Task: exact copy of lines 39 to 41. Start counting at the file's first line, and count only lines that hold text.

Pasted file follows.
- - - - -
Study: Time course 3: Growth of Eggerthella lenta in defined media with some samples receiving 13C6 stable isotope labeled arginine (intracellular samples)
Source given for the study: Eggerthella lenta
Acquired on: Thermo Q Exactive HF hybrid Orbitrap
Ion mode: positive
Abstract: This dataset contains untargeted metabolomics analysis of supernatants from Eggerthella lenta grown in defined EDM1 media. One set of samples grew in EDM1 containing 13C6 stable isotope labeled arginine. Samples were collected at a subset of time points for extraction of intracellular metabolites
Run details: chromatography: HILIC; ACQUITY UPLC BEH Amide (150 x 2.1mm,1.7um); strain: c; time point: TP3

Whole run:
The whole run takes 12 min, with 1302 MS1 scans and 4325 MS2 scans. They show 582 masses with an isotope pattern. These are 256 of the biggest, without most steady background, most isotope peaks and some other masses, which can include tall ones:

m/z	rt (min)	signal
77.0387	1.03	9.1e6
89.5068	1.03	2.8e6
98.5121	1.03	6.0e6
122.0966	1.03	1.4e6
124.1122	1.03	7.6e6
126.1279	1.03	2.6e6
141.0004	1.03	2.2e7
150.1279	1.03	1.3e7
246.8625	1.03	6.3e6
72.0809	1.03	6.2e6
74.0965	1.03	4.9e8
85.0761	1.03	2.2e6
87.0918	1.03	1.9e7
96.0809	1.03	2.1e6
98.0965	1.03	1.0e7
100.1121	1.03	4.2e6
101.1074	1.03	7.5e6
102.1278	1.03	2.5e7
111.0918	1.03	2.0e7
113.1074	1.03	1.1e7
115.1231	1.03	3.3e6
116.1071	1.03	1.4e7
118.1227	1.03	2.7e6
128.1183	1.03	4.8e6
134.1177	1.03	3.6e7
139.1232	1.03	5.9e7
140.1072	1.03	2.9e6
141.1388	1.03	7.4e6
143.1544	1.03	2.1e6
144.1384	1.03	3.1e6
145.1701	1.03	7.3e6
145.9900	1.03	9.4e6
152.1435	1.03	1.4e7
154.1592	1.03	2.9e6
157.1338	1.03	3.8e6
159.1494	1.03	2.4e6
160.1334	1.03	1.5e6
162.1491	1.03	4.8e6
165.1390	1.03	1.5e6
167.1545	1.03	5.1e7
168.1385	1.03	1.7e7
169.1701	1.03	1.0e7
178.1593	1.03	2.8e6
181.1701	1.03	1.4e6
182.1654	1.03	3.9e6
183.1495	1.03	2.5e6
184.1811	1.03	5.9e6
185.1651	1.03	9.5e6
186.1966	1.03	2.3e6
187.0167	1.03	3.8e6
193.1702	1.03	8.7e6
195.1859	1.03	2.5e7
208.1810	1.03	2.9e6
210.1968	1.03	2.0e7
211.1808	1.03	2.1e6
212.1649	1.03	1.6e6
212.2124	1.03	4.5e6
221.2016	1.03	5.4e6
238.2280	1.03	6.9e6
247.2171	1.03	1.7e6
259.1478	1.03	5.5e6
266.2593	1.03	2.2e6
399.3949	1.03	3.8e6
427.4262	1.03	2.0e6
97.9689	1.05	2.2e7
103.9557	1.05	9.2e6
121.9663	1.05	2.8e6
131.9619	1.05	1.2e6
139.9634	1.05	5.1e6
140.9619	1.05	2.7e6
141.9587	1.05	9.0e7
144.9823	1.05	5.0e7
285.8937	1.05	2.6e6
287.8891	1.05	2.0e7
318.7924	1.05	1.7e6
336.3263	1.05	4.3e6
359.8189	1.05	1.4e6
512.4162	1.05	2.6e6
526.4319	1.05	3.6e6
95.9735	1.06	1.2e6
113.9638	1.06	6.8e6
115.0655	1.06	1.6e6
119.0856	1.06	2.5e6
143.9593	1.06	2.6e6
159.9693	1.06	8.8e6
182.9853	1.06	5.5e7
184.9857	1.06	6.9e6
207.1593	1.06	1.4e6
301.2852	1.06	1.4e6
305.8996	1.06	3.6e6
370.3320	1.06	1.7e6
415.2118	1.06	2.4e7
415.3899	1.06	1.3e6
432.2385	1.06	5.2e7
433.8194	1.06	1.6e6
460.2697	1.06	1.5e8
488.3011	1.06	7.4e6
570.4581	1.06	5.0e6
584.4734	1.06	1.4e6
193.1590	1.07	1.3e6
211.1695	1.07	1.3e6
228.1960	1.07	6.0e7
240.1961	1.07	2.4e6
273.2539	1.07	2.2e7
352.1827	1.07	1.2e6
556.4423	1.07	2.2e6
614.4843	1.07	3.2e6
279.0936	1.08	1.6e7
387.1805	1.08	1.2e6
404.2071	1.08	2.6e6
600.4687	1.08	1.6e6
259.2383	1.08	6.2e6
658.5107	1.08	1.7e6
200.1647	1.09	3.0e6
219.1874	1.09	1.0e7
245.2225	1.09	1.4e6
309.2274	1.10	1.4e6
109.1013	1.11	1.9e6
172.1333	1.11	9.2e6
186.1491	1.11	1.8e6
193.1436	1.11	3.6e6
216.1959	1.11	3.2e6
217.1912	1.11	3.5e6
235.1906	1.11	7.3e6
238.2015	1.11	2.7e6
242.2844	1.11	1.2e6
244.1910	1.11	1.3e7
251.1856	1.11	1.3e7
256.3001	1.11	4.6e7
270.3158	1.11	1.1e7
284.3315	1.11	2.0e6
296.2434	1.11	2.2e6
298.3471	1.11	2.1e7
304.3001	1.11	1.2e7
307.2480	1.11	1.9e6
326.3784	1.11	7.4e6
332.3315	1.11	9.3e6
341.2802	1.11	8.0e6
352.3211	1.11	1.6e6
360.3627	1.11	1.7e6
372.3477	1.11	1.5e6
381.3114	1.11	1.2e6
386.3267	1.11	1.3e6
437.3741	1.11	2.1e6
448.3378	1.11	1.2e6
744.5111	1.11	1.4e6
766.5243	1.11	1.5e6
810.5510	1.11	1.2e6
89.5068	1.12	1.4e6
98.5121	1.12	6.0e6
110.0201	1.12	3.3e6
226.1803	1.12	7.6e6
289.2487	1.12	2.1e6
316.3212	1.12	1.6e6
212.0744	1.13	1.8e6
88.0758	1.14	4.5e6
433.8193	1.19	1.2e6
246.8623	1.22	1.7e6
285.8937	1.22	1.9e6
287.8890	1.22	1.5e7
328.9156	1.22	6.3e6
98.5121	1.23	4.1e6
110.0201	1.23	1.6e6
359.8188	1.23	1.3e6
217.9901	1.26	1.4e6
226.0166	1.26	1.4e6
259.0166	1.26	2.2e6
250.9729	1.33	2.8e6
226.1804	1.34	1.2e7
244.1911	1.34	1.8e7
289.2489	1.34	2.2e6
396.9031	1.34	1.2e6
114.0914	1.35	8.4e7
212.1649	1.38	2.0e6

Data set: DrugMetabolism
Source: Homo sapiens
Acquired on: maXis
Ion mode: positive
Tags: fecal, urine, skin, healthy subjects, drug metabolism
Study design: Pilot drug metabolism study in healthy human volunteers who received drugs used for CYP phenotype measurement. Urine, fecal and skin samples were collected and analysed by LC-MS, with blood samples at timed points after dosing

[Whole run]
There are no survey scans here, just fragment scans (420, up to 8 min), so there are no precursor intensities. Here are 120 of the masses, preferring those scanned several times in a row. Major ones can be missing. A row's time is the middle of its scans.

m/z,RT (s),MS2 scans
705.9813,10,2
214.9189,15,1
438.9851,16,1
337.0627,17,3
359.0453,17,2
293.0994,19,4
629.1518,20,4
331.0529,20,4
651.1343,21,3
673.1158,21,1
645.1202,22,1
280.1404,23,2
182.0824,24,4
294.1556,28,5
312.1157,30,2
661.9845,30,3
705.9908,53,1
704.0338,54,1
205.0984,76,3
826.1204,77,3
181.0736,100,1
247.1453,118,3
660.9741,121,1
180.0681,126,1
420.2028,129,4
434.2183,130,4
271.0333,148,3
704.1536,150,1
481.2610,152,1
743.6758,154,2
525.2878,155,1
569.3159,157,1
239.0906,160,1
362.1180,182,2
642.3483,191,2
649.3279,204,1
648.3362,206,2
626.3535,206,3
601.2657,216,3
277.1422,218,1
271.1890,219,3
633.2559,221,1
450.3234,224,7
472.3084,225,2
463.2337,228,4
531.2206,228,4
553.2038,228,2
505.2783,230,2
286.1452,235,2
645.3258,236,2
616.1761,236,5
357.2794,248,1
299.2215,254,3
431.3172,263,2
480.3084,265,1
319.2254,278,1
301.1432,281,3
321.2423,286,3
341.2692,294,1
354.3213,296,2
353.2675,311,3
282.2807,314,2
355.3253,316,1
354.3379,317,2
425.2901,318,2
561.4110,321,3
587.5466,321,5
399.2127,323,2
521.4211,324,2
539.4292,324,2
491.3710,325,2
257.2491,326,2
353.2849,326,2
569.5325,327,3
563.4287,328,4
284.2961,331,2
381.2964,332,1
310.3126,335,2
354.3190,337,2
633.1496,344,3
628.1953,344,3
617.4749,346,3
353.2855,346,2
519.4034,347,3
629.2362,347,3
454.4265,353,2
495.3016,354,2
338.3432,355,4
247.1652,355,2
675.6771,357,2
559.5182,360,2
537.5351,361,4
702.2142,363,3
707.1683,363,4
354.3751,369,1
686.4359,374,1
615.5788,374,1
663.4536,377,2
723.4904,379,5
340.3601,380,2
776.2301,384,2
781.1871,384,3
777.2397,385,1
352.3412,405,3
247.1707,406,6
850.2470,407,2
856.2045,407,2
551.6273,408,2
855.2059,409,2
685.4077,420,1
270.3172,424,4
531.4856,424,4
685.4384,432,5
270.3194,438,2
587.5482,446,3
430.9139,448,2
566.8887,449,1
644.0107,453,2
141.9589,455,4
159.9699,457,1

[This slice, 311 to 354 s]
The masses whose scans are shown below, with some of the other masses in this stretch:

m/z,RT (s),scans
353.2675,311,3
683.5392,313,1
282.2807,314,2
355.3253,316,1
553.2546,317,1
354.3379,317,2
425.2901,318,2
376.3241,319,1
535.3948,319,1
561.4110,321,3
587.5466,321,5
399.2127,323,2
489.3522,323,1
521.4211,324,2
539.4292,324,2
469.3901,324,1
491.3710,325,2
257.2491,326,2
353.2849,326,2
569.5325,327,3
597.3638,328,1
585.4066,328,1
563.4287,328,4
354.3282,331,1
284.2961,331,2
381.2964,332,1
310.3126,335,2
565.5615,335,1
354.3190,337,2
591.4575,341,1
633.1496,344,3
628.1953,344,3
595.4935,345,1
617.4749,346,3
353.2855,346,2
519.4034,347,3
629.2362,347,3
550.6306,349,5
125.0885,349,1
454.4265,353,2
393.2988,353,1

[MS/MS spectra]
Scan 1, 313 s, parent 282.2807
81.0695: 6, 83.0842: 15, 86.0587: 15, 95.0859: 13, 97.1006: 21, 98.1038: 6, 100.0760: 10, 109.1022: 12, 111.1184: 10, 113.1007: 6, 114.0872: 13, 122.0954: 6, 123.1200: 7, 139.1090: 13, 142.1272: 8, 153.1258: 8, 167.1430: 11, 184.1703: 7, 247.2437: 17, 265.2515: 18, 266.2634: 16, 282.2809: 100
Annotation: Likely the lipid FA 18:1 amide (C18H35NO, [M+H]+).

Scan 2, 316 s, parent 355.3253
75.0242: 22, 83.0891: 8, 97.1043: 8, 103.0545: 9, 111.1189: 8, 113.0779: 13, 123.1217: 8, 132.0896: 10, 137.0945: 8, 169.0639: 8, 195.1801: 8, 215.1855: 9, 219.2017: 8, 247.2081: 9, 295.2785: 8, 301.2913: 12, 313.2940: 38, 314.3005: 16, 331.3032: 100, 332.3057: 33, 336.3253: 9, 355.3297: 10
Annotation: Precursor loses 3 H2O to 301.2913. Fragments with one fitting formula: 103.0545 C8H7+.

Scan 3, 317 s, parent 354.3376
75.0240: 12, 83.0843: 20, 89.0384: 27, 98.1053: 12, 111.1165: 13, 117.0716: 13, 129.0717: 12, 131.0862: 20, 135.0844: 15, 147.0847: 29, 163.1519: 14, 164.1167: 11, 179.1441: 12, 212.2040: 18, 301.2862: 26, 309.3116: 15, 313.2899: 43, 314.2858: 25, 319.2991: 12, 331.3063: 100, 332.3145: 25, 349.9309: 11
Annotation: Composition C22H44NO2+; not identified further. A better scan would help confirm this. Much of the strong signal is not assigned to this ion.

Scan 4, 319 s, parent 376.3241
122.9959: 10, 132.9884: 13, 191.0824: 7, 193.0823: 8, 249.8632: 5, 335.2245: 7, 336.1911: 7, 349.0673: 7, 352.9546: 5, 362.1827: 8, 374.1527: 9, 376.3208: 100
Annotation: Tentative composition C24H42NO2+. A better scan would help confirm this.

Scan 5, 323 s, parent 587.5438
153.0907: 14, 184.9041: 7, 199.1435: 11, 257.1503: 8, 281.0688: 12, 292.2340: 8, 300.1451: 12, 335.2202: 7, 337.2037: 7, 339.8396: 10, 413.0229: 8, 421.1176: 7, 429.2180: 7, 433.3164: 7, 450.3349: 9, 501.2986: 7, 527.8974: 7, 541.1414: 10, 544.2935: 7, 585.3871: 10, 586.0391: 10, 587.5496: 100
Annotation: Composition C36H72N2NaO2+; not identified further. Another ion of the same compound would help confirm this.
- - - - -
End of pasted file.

144.1384	1.03	3.1e6
145.1701	1.03	7.3e6
145.9900	1.03	9.4e6